So the reason for the early post is to tell you that there are just two more shows left and both of them are today (Saturday 11th March 2023). One is this afternoon and one is this evening. I don’t even know if there’s tickets, there shouldn’t be, but if there is, you could do a hella lot worse than to rock up to the TF here in Castlebar and then tell me I’m not wrong – that this is a great show.

This all got me thinking. What is it about a Musical that comes out of the local community to entertain us? Why does it work so well?

The first thing to say is that it doesn’t simply work so well. It has to be made to work so well. It has to be dragged, kicking and screaming along the theatre floor and thrown onto the stage on opening night with all the energy and professionalism and hope and faith that everyone can muster.

There’s an old perception that the community musical is a rather dusty old thing that you haul yourself to see out of a sense of duty and you gain some modicum of distraction by seeing your local butcher pretend to be a Siamese regent.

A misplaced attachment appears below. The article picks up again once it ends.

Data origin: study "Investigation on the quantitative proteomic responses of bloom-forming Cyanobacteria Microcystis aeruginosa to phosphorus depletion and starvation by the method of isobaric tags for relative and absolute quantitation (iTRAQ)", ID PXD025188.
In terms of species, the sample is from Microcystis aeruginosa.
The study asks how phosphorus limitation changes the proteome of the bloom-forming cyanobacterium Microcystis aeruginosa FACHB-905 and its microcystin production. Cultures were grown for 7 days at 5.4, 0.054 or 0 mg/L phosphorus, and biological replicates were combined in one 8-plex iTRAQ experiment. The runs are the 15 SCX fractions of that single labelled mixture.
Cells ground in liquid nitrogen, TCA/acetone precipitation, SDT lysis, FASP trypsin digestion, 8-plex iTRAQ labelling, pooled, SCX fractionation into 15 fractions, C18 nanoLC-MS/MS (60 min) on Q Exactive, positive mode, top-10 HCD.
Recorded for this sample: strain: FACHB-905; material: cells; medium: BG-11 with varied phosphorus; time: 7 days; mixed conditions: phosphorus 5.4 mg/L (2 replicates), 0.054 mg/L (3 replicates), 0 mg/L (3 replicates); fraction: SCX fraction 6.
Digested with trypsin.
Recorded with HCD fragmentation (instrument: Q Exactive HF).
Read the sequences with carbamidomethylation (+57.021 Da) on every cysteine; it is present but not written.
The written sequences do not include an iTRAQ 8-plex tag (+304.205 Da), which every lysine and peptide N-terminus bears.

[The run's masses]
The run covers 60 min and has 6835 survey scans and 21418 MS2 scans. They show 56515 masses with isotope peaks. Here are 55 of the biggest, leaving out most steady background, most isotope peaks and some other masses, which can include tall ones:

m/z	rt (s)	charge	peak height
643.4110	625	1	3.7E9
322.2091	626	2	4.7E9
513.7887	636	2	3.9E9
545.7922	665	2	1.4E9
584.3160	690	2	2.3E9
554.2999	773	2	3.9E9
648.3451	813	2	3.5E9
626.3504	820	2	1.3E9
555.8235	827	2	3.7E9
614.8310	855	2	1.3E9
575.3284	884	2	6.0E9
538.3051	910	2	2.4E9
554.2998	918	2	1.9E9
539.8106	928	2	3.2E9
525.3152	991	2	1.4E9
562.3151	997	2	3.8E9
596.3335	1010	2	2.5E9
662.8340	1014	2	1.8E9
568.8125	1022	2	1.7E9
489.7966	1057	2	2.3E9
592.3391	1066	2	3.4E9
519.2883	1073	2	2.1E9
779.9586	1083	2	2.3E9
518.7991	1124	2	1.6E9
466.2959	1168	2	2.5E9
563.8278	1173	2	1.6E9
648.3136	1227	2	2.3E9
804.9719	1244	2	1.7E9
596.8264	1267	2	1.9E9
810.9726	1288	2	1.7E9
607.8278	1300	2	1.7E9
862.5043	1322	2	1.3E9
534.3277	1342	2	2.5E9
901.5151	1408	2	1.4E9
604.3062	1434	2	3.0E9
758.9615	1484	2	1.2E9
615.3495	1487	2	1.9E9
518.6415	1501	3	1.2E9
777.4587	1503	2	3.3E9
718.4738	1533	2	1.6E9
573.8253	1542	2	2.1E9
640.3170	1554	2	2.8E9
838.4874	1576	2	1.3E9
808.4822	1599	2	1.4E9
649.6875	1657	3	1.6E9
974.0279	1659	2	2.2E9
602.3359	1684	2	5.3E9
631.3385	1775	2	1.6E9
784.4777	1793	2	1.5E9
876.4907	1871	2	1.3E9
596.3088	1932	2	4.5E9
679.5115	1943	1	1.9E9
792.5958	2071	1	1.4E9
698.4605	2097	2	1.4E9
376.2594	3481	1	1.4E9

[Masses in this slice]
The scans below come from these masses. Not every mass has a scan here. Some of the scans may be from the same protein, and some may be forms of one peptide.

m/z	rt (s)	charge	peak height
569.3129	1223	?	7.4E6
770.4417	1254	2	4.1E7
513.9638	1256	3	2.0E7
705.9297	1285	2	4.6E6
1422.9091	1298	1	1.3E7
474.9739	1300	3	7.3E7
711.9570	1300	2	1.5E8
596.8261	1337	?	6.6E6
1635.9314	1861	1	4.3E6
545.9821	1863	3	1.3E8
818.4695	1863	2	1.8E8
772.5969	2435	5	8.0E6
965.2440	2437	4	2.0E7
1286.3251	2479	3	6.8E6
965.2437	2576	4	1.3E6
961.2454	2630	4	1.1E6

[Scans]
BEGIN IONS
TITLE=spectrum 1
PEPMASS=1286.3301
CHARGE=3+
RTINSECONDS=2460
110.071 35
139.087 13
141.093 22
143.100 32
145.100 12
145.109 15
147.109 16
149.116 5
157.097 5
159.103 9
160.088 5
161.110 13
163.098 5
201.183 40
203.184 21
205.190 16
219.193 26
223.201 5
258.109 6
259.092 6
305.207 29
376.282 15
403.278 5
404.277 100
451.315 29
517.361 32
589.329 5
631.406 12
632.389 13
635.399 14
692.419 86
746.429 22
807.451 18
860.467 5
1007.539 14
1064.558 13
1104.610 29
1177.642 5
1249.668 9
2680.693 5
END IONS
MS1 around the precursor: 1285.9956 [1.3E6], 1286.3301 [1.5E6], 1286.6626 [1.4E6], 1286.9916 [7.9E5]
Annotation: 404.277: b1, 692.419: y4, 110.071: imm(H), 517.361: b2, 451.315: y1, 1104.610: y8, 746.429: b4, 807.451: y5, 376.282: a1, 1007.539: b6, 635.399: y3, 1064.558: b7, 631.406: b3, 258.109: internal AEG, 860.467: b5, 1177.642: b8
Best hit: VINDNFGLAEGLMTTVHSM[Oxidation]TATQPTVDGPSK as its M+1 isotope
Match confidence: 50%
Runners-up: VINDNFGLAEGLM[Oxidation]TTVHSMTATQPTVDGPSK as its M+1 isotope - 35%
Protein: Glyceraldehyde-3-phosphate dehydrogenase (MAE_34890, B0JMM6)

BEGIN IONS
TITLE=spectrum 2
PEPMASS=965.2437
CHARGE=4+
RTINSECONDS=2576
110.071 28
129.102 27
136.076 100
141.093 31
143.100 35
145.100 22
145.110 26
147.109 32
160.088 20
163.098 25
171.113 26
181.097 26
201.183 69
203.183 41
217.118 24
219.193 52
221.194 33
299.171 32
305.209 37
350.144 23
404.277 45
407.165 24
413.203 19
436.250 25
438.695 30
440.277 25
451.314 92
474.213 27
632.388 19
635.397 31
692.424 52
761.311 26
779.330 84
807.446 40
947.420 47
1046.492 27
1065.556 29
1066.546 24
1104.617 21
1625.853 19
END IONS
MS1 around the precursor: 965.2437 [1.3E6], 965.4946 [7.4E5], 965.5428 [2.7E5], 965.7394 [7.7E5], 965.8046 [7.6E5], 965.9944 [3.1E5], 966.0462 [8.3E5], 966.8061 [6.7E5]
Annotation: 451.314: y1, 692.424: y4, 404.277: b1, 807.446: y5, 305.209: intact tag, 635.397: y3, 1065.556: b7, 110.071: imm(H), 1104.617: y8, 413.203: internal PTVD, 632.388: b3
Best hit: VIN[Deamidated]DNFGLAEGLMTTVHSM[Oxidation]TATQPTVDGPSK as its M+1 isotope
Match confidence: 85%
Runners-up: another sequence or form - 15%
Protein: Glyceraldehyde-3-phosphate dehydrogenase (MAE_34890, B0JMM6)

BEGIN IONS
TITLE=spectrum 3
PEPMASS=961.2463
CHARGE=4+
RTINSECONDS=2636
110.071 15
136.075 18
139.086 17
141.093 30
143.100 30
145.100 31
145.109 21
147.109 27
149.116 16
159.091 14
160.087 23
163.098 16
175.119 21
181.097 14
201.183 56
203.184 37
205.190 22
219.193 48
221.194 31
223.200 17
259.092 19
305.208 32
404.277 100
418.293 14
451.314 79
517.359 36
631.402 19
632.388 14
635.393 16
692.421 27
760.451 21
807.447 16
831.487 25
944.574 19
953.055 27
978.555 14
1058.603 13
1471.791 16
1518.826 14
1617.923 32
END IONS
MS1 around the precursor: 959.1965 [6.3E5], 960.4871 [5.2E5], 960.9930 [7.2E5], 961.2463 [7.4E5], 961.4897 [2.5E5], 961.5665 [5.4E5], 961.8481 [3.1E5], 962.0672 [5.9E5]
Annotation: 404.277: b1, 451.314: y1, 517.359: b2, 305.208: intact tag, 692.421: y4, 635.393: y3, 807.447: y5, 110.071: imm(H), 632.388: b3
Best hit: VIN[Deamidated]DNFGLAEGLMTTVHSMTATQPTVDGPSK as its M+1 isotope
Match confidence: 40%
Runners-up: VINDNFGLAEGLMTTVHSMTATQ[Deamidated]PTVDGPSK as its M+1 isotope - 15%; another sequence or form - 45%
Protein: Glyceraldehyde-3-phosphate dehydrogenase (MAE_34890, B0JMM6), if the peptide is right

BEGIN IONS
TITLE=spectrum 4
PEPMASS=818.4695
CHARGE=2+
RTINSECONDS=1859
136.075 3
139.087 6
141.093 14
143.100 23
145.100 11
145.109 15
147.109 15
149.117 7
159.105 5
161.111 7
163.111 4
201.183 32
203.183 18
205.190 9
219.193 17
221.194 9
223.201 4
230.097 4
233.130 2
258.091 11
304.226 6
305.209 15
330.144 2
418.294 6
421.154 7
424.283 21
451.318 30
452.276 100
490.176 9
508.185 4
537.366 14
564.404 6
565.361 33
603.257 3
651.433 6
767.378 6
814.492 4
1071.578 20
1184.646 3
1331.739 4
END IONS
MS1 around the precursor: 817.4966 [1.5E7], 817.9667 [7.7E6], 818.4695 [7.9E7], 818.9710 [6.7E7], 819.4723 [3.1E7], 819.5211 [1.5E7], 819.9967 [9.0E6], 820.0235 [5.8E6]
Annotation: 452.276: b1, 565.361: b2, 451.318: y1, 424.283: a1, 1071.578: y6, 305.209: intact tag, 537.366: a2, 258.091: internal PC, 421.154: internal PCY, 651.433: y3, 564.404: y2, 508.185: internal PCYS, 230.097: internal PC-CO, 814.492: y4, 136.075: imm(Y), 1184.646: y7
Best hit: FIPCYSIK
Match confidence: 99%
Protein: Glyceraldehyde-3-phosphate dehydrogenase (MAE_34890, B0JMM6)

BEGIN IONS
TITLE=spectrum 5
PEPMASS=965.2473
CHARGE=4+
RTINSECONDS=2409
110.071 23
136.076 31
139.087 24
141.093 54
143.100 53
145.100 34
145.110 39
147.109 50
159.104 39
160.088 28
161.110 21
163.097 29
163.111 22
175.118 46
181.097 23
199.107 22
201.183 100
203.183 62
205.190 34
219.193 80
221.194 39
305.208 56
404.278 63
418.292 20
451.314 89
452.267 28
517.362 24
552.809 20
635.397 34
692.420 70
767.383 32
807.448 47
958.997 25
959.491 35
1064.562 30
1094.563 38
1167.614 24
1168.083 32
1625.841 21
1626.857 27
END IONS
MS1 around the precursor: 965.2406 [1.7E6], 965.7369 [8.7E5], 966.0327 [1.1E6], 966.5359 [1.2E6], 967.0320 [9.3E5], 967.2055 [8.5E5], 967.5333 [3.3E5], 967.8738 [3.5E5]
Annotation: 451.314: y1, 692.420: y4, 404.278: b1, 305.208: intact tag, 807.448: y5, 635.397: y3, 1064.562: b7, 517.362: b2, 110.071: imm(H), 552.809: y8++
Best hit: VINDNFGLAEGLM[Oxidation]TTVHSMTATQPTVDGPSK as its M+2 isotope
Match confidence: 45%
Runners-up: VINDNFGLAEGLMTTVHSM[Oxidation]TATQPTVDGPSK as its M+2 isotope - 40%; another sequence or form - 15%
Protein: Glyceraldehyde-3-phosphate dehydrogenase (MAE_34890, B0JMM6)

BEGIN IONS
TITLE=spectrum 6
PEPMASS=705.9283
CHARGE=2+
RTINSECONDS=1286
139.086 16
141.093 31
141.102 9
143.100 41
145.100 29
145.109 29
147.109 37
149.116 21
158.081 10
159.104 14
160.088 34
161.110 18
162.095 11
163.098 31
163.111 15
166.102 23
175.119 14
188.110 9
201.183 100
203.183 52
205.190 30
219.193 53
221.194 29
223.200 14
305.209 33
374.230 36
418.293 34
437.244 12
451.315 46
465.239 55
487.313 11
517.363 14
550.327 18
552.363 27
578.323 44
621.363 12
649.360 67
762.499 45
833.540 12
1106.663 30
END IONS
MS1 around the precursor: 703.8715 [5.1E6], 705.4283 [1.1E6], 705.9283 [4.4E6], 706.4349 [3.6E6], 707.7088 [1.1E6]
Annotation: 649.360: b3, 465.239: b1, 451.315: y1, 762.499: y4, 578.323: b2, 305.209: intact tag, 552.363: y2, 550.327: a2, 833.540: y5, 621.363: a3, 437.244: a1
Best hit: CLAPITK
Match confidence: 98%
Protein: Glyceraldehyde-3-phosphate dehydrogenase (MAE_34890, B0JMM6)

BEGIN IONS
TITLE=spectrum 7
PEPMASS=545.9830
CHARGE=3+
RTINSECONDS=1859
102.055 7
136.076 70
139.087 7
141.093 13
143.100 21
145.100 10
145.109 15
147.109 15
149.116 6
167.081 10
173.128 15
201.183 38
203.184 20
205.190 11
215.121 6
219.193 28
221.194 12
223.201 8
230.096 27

But it’s not that anymore, at least it’s now here in my place, where Castlebar, Claremorris, Ballinrobe, among others, move heaven and earth every year to stage the most outlandishly professional productions you could imagine. The most talented professionals are enlisted to bring whatever musical is chosen to the stage and it shows. Casting processes are tough and unbiased with the best person ending up in the best place. The result is invariably something to behold and, when it all clicks perfectly, as it has for Castlebar this year, it is little short of astonishing.

But here’s the thing I most wanted to say. The thing that got me sitting here typing on this sleety Saturday morning.

It’s the people. It’s really all about the people.

What I’m trying to say has is origins in that musty perception I referred to earlier, that it’s great to see the butcher asking you ‘shall we dance.’ But that’s not it… Let me think…

There is so much superb talent in the world, and all of it can’t make it to dance on the top of the pin. Not everybody can grace the Oscars, and the Emmys and the Grammys. Not everybody can fit up there. And you can have all the talent to take you there but it just never happens. That’s life. That’s Entertainment.